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Molecular characterization of the virulence of classic atypical Enteropathogenic Escherichia coli (aEPEC) strains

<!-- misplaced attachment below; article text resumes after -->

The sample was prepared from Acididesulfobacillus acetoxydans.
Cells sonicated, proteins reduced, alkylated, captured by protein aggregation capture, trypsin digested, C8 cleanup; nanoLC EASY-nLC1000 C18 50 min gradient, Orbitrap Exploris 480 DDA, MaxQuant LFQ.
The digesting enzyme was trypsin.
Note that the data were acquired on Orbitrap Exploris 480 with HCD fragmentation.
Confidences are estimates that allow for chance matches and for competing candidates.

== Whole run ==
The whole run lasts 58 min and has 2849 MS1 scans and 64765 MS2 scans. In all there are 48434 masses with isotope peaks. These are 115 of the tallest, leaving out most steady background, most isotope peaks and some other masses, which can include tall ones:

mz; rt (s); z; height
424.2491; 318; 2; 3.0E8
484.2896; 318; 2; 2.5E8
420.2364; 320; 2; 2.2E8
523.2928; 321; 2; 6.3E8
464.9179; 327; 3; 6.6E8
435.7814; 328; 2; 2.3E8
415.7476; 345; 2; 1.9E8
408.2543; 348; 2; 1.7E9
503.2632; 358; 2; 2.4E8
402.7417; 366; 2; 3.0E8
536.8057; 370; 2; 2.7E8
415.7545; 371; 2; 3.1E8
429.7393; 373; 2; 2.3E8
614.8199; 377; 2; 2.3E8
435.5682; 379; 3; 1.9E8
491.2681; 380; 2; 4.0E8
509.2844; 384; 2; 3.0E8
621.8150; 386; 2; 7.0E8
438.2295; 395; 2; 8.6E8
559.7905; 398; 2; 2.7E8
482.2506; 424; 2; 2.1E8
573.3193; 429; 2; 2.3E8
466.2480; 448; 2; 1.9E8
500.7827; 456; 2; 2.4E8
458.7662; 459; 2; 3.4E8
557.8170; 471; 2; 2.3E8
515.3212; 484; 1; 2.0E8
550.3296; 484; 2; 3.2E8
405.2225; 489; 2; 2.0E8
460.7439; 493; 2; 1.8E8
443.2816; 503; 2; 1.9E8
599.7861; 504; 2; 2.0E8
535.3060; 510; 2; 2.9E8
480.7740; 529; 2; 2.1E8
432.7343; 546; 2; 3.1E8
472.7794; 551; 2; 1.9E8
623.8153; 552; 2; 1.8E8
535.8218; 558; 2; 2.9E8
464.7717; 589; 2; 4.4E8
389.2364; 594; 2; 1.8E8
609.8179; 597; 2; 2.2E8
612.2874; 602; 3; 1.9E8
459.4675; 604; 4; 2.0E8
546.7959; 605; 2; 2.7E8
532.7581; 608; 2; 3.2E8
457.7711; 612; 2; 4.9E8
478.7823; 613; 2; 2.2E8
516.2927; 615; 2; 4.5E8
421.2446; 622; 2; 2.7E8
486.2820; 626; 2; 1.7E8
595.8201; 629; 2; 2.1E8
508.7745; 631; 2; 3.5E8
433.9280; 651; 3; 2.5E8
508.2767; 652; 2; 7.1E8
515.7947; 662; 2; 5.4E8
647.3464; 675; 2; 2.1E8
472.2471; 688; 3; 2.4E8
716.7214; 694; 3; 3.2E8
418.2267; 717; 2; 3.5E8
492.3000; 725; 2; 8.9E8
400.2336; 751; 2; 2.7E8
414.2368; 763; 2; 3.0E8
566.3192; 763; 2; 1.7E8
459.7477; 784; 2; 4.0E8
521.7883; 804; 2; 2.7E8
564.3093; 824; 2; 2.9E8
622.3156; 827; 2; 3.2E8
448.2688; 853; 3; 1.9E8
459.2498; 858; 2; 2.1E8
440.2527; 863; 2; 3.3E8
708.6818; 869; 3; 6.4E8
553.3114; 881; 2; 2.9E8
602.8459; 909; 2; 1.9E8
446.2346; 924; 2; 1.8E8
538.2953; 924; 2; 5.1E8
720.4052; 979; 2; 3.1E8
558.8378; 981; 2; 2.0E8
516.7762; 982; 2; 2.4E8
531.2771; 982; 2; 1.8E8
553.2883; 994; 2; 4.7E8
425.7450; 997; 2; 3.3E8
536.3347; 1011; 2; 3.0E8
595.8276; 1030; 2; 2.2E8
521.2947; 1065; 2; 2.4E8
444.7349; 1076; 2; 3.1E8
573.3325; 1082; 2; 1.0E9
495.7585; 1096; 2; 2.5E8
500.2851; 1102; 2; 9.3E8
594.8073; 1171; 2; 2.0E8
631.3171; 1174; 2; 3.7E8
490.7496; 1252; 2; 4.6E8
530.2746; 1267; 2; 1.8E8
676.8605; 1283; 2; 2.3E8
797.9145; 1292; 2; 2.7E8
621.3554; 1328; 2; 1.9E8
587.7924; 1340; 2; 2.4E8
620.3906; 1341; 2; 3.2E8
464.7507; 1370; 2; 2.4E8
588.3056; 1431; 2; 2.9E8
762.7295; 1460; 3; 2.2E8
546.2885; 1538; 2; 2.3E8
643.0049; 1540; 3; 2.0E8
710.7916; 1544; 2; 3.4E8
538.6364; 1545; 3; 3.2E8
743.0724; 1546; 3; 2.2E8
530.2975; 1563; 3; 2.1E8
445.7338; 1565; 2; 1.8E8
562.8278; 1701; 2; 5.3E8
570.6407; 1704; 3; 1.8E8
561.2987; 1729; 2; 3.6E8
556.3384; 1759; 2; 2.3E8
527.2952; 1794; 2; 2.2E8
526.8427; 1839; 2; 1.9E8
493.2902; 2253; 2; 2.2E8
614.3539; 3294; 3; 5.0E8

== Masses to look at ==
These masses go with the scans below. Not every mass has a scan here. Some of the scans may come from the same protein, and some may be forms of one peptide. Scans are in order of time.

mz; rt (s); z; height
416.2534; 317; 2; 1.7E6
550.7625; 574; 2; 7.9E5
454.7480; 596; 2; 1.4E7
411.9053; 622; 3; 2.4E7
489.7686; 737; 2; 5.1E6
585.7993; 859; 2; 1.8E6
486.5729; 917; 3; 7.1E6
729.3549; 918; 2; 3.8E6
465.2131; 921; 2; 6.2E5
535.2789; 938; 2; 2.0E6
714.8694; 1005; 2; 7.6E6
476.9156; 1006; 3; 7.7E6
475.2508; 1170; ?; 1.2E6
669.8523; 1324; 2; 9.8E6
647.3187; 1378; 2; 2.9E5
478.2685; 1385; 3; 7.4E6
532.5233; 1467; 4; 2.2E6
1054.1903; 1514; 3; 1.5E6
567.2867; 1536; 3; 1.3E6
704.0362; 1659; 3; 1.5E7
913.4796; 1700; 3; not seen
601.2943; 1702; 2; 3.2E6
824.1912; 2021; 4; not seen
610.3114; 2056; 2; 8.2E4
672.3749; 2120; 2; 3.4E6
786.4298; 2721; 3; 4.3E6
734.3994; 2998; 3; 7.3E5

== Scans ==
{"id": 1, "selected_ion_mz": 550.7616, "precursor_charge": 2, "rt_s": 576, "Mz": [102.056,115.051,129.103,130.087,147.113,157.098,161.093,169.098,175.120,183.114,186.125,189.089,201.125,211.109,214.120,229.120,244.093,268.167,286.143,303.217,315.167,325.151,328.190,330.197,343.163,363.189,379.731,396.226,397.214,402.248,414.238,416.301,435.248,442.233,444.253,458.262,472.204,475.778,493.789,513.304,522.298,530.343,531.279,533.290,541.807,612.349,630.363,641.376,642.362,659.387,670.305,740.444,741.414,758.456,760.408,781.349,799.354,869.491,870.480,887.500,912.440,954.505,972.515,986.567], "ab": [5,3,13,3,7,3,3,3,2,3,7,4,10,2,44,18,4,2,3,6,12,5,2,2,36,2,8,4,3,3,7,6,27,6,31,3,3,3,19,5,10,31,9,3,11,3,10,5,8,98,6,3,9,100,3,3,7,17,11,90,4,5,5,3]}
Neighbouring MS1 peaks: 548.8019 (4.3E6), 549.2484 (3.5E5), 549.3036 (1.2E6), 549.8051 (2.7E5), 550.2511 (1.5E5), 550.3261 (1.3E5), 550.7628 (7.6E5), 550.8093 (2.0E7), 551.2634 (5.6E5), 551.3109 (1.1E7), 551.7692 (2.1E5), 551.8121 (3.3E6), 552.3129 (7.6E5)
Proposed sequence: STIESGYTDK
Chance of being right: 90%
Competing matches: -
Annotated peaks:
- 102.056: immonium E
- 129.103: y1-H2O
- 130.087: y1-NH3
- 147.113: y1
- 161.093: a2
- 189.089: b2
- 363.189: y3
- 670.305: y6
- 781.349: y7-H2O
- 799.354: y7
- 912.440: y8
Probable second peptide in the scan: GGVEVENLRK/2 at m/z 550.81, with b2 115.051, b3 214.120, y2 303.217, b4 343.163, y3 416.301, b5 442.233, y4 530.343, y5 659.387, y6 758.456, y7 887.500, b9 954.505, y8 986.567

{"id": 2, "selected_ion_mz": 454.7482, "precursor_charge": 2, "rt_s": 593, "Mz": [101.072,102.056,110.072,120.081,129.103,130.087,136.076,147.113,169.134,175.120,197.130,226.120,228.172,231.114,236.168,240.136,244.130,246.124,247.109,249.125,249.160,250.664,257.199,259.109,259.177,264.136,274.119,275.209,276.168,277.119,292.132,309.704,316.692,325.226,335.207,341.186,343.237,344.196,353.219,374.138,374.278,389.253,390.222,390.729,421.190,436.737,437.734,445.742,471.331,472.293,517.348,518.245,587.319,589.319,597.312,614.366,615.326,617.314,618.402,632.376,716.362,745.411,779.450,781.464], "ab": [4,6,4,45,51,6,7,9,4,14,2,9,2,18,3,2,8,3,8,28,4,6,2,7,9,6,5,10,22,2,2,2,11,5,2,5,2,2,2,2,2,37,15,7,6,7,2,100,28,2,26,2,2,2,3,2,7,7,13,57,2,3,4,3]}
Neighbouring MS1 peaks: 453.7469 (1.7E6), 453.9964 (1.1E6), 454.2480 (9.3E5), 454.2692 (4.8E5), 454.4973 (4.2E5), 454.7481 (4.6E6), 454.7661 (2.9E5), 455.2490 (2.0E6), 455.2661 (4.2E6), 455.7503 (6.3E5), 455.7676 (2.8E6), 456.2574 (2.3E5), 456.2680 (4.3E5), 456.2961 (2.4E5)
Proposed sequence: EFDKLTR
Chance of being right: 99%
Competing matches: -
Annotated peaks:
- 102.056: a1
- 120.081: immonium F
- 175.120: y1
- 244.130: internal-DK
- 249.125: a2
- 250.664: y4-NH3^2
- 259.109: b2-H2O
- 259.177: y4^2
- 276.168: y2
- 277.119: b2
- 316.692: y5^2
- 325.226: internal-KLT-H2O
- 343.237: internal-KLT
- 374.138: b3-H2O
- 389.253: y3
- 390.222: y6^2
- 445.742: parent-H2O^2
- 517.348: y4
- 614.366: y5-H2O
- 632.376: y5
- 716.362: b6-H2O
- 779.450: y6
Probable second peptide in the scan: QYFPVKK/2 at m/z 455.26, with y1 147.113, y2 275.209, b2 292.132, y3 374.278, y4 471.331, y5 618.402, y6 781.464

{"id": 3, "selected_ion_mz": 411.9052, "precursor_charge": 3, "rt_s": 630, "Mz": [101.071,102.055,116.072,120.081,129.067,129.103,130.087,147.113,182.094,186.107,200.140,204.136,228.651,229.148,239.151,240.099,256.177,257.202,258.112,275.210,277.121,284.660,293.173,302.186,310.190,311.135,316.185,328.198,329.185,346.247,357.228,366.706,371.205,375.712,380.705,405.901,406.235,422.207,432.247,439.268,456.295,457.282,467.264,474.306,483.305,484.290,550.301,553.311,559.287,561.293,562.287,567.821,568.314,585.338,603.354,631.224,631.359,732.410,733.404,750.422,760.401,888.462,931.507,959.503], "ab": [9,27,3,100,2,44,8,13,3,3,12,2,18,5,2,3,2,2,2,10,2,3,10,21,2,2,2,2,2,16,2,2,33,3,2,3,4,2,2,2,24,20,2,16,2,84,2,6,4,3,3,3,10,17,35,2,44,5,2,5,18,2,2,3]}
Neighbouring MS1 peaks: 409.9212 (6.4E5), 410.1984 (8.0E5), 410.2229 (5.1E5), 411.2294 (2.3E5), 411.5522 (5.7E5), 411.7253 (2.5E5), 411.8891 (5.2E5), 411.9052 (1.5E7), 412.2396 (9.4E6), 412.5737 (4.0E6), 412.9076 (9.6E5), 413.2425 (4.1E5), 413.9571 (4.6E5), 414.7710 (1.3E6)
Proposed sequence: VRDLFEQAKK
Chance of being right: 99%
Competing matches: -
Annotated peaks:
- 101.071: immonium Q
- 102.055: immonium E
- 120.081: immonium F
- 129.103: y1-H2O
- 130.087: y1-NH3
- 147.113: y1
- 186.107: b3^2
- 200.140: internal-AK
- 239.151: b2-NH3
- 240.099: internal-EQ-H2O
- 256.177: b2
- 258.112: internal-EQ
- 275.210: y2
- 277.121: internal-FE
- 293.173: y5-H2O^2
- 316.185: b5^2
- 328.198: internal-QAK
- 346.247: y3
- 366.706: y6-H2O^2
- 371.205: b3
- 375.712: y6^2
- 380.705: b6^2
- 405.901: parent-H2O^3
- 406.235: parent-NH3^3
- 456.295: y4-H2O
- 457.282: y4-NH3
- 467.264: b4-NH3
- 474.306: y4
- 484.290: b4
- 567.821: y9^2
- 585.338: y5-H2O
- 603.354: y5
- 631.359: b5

The term atypical enteropathogenic Escherichia coli (atypical EPEC) is used to define E. coli strains that not have the EAF plasmid and do not produce Shiga toxin. Like typical EPEC and enterohemorhagic E. coli (EHEC) strains, atypical EPEC produce the attaching and effacing (A/E) lesion encoded by the LEE pathogenicity island. Atypical EPEC strains may belong to serotypes of the classical EPEC (classical serotypes). The classical serotypes are genetically related to EHEC O157:H7. Recently, we showed that a subgroup of atypical EPEC strains producing the localized adherence pattern (LAL) pattern were statistically associated with diarrhea. In addition, most of these strains presented high-molecular-mass plasmid bands compatible with EAF plasmid. Previous study showed that some of these strains have the abilities to form biofilm on abiotic surfaces. Autotransporter proteins (AT) including AIDA-I, Ag43 and TibA, are associated with virulence functions such as adhesion, invasion and biofilm formation. Recently, novel AT proteins including Cah, Eha, EhB e EhaD, have been implicated in the formation of microcolonies and biofilm of EHEC O157:H7. The aims of this work are to (i) analysis the virulence traits of atypical EPEC strains belonging to classical EPEC serogroups (O26, O55, O111, O114, O119, O125, O127, O128 e O142); and (ii) evaluate the presence of AT proteins and their association with LAL pattern and biofilm formation. (AU)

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